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2546 Analysis of Quality-of-Life (QoL) in Patients Receiving NEPA for Prevention of Chemotherapy-Induced Nausea (CINV) and Vomiting

Program: Oral and Poster Abstracts
Session: 905. Outcomes Research—Malignant Conditions (Lymphoid Disease): Poster II
Hematology Disease Topics & Pathways:
Adverse Events, Clinically relevant, Quality Improvement
Sunday, December 6, 2020, 7:00 AM-3:30 PM

Meinolf Karthaus, MD1, M O Zahn2*, B Tschechne3*, B. Gerber4*, S Haas5*, U Schwindel6*, M Konias7*, A R Rotmann8* and J Schilling9*

1Klinikum Neuperlach, Munich, Germany
2Onkologische Kooperation Harz, Goslar, Germany
3Hämato-Onkologische Praxis, Neustadt, Germany
4UFK Klinikum Südstadt, Rostock, Germany
5Friedrich-Ebert-Krankenhaus Neumuenster, Neumuenster, Germany
6I. Med. Klinik, Ruesselsheim, Germany
7Praxis Konias, Oranienburg, Germany
8Praxis Rotmann, Rodgau, Germany
9Praxisklinik, Berlin, Germany

Introduction: Chemotherapy-induced nausea and vomiting (CINV) is a common and distressing side effect that has a detrimental impact on QoL. For pts receiving highly emetogenic chemotherapy (HEC), which includes those on anthracycline-cyclophosphamide (AC)-based regimens, a triple combination of a neurokinin-1 receptor antagonist (NK1 RA), a 5-hydroxytryptamine-3 (5-HT3) RA and dexamethasone is recommended by the NCCN and MASCC/ESMO. The complexity of the NK1 RA-based schedules may be a reason for the low adherence to antiemetic guidelines and a not sufficient control of CINV in pts receiving HEC and MEC. NEPA is the only available fixed-combination antiemetic. It is composed of an NK1 RA, netupitant (300 mg) and a 5-HT3 RA, palonosetron (0.50 mg); thus, it acts by blocking two main emetic pathways in a single dose and eases compliance to guidelines.

Methods: Prospective, non-interventional study at 162 sites in Germany from 09/2015 to 03/2018. The aim was to determine QoL of adult cancer pts receiving NEPA for the prevention of nausea and vomiting associated with 1 or 2 day HEC or MEC in daily clinical practice. The primary outcome was measured via the Functional Living Index-Emesis (FLIE) questionnaire. FLIE questionnaires were analyzed according to the FLIE scoring and administration manual v12; higher scores correlated to better performance on daily life activities due to the lower occurrence of nausea and vomiting. ‘No impact on daily life (NIDL) activities’ for individual nausea and vomiting domains was defined as a FLIE score higher than 53.8; NIDL for the combined domains of nausea and vomiting was defined as a FLIE score higher than 108. Secondary objectives included evaluating effectiveness, as determined by measuring the rate of complete response (CR) and rescue medication, as well as safety outcomes. Efficacy was documented by the treating physicians and via patient diaries for 3 Ctx cycles within 24 hrs and on 4 additional d after Ctx. Safety, additional medication and physicians’ overall satisfaction was reported via eCRF.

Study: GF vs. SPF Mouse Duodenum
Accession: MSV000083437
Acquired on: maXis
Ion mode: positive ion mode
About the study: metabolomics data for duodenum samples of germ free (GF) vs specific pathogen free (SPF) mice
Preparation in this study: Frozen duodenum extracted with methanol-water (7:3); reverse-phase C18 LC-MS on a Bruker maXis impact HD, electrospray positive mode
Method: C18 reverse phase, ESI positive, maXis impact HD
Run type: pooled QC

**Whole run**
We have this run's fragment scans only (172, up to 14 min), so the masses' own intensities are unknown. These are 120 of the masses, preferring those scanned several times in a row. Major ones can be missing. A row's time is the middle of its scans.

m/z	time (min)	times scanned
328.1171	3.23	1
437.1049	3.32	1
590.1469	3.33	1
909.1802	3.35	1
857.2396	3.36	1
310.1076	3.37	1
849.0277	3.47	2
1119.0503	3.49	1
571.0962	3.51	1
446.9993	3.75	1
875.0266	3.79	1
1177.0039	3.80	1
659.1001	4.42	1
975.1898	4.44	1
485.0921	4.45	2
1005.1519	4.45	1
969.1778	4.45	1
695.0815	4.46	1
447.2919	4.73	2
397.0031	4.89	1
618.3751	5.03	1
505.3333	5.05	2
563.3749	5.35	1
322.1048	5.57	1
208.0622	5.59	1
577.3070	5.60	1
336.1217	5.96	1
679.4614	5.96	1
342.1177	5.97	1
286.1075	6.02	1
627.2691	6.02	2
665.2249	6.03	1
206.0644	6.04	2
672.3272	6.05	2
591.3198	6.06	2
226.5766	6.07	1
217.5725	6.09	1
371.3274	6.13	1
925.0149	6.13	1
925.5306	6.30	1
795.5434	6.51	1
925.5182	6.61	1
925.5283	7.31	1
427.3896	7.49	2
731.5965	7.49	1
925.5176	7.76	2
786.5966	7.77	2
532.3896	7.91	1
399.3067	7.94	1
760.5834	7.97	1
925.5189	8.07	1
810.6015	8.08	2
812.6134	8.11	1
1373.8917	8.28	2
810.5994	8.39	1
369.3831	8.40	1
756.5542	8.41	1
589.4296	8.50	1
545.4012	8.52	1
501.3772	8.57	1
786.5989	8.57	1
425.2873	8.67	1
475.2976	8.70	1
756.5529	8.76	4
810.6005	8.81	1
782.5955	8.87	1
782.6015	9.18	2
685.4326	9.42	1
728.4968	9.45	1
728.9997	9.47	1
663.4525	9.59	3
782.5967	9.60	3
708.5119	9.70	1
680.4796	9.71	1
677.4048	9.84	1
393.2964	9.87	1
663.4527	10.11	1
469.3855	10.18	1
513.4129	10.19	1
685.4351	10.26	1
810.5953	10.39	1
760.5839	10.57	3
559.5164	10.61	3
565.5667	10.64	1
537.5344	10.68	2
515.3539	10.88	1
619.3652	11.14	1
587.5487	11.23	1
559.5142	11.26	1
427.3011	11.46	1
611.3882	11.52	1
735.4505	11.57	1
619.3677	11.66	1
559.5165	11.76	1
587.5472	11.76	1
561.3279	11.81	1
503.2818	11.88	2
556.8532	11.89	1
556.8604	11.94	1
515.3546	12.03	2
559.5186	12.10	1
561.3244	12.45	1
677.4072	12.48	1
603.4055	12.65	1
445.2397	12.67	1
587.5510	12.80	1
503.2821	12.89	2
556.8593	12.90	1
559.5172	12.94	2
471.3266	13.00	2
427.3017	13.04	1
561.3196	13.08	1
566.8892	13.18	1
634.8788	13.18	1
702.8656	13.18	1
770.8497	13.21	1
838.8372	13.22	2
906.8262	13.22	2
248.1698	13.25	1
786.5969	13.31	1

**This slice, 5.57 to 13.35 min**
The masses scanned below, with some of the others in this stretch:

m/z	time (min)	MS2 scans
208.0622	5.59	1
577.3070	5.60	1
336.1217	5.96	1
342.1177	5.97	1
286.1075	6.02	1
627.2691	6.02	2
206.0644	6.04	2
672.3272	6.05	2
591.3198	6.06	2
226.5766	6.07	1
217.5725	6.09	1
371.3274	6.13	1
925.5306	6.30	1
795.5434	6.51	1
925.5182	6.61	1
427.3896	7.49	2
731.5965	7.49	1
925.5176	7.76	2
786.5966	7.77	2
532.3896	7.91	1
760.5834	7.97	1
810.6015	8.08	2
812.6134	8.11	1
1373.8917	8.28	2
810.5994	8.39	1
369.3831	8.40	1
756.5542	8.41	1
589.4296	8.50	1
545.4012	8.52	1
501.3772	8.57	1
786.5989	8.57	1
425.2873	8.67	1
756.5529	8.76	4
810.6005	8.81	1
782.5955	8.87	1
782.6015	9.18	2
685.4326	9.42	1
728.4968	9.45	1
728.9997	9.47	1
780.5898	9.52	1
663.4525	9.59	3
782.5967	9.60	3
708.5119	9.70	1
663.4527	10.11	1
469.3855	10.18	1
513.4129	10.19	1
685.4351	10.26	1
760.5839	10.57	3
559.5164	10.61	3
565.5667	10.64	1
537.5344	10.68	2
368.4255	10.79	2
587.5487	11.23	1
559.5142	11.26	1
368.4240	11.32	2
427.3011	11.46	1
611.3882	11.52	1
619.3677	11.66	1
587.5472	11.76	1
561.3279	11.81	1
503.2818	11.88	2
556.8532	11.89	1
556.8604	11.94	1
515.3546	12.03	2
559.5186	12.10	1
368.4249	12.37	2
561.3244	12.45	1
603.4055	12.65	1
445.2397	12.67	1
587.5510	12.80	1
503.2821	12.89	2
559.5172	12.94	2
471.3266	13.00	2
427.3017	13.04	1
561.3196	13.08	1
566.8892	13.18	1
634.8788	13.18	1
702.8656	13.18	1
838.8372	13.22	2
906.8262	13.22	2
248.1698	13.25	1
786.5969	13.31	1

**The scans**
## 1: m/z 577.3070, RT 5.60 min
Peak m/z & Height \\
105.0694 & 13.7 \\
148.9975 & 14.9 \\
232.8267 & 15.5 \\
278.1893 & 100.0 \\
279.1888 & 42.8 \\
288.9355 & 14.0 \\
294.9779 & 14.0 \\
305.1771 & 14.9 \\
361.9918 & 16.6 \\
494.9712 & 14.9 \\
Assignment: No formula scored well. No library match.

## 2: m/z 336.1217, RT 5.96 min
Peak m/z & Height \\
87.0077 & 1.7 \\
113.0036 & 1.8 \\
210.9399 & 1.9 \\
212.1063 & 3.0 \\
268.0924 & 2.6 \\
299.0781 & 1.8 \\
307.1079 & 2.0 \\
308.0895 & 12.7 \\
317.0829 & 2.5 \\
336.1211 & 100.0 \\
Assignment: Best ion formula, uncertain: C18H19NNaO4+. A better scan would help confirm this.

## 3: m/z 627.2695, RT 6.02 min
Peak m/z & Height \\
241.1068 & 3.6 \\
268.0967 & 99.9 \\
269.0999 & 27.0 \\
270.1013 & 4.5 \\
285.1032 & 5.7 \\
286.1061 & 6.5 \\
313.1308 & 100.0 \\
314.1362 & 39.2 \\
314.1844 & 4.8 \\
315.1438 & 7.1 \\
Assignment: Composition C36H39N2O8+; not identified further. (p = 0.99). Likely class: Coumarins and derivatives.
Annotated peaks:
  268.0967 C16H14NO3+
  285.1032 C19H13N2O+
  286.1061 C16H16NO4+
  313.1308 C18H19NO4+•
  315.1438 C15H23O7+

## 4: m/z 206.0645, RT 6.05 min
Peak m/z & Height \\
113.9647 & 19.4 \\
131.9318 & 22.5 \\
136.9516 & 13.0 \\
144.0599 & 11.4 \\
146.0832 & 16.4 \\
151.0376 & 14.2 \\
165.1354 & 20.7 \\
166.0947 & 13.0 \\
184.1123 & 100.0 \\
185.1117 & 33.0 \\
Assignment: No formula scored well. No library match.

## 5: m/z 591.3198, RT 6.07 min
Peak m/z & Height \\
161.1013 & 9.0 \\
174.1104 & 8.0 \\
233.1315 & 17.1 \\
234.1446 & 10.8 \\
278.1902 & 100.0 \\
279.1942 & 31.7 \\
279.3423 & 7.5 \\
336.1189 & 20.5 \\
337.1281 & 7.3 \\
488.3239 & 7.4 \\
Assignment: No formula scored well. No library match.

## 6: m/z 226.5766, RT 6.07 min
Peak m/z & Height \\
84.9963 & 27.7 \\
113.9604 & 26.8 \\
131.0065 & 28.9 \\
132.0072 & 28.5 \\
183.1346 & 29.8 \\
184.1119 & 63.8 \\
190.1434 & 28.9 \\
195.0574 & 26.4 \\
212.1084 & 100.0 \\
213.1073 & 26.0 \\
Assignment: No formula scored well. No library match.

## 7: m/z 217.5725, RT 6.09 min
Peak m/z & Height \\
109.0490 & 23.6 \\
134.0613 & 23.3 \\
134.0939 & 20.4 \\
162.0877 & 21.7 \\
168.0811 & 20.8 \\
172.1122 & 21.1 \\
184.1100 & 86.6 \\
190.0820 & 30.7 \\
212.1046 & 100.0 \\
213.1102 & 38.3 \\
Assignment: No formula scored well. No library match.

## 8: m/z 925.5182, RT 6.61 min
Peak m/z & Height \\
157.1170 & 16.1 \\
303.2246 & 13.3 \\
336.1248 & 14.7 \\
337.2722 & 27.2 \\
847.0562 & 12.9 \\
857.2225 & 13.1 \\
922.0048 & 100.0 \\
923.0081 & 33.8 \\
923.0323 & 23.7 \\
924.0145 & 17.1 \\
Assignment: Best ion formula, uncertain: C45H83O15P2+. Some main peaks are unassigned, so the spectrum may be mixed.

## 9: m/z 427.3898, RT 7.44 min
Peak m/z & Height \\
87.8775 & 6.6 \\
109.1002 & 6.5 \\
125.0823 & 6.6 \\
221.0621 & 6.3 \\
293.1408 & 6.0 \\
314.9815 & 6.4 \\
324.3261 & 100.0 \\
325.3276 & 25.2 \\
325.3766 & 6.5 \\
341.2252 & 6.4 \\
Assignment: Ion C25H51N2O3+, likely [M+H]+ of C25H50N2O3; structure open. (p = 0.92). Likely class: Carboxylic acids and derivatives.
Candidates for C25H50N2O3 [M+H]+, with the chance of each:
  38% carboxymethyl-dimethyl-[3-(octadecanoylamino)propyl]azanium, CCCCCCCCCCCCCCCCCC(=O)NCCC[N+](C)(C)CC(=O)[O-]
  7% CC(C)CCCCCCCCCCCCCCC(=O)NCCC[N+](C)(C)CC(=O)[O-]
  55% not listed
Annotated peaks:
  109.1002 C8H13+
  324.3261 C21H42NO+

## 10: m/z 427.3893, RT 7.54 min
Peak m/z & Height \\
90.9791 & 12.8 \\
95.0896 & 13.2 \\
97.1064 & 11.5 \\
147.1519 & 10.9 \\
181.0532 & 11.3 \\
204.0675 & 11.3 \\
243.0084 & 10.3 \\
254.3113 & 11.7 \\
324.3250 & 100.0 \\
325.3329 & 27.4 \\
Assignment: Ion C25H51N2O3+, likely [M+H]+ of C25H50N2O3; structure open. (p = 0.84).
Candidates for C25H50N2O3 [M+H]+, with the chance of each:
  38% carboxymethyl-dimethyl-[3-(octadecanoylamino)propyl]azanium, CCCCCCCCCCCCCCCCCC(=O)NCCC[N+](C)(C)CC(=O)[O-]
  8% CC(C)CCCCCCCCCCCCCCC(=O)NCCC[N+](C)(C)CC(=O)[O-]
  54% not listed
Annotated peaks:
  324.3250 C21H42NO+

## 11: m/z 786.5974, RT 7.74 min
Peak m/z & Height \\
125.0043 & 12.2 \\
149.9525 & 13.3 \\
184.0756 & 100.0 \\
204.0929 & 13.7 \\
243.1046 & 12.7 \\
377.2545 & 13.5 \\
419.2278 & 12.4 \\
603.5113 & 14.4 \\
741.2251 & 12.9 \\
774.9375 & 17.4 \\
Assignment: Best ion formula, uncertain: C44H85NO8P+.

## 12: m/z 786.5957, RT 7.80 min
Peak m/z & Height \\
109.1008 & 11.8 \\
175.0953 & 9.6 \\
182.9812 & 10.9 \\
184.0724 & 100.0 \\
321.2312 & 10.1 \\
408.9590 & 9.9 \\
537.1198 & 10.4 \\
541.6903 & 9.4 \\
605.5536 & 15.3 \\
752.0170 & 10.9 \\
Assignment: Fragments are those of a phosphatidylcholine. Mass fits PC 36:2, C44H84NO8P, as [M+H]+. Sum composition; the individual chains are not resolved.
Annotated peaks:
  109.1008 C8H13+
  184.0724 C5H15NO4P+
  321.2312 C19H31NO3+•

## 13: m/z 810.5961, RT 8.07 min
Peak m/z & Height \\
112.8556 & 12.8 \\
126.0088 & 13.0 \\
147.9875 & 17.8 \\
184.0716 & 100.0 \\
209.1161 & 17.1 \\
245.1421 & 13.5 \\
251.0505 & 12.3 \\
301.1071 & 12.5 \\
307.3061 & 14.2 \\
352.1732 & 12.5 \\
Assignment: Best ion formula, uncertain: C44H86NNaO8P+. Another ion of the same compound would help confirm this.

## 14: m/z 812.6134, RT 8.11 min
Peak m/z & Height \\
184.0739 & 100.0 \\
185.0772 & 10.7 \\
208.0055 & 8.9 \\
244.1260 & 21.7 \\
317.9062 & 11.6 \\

Results: A total of 2429 pts were enrolled, 2405 of whom were assessed for eligibility; of these, 2173 were included in the final analysis and constitute the full analysis set population (FAS). Evaluable FLIE questionnaires were collected from 1886 (88%) pts in cycle 1, 1795 (88%) pts in cycle 2 and 1698 (86%) pts in cycle 3. A total of 1389 pts received HEC and 764 MEC in cycle 1. The majority of pts (91%) were scheduled to receive 1-day ctx at study entry. More than half of the pts (1230, 56%) received anthracycline/cyclophosphamide-(AC), 19% carboplatin-, 8% cisplatin-, 7% oxaliplatin- and 9% other CTs. NIDL due to vomiting during cycle 1 was reported by 84% of pts in the HEC group and 82% in the MEC group. These frequencies were maintained in cycles 2 and 3. NIDL due to nausea increased from 54% in cycle 1 to 58% in cycle 3 for pts receiving HEC, and from 59% in cycle 1 to 66% in cycle 3 for pts in the MEC group. The rates for the combined domain of NIDL due to nausea and vomiting were consistent across cycle 1 (64%) and in cycles 2 and 3 (66% in each cycle) for pts in the HEC group, while the rates increased from 67% in cycle 1 to 73 and 74% in cycles 2 and 3, respectively, for pts receiving MEC. The CR rate (no emesis and no use of rescue medication) was 89% in the acute phase (0–24 h), 87% in the delayed phase (25–120 h) and 83% in the overall period (0–120 h) in cycle 1. The no significant nausea (NSN) rate was 79 % in the acute, 75 % in the delayed and 67 % in the overall phase in cycle. The majority of physicians (≥89%) and pts (≥86%) rated the effectiveness of NEPA prophylaxis as ‘very good’ or ‘good’ during all three ctx cycles. The most common NEPA-related AEs, which occurred in >1% of pts in the overall study period, were fatigue (3%), constipation (3%), nausea (2%) and insomnia (2%). There were no reports of NEPA-related deaths.

Conclusions: Real-life data show that NEPA was effective in the prevention of chemotherapy-induced nausea and vomiting in cancer patients. NEPA had beneficial effects on the quality of life and was highly effective in the acute and delayed phase of HEC and MEC. NEPA antiemetic effectiveness was rated highly both by patients and physicians.

Disclosures: Karthaus: RIEMSER: Consultancy, Honoraria. Schilling: Riemser: Honoraria.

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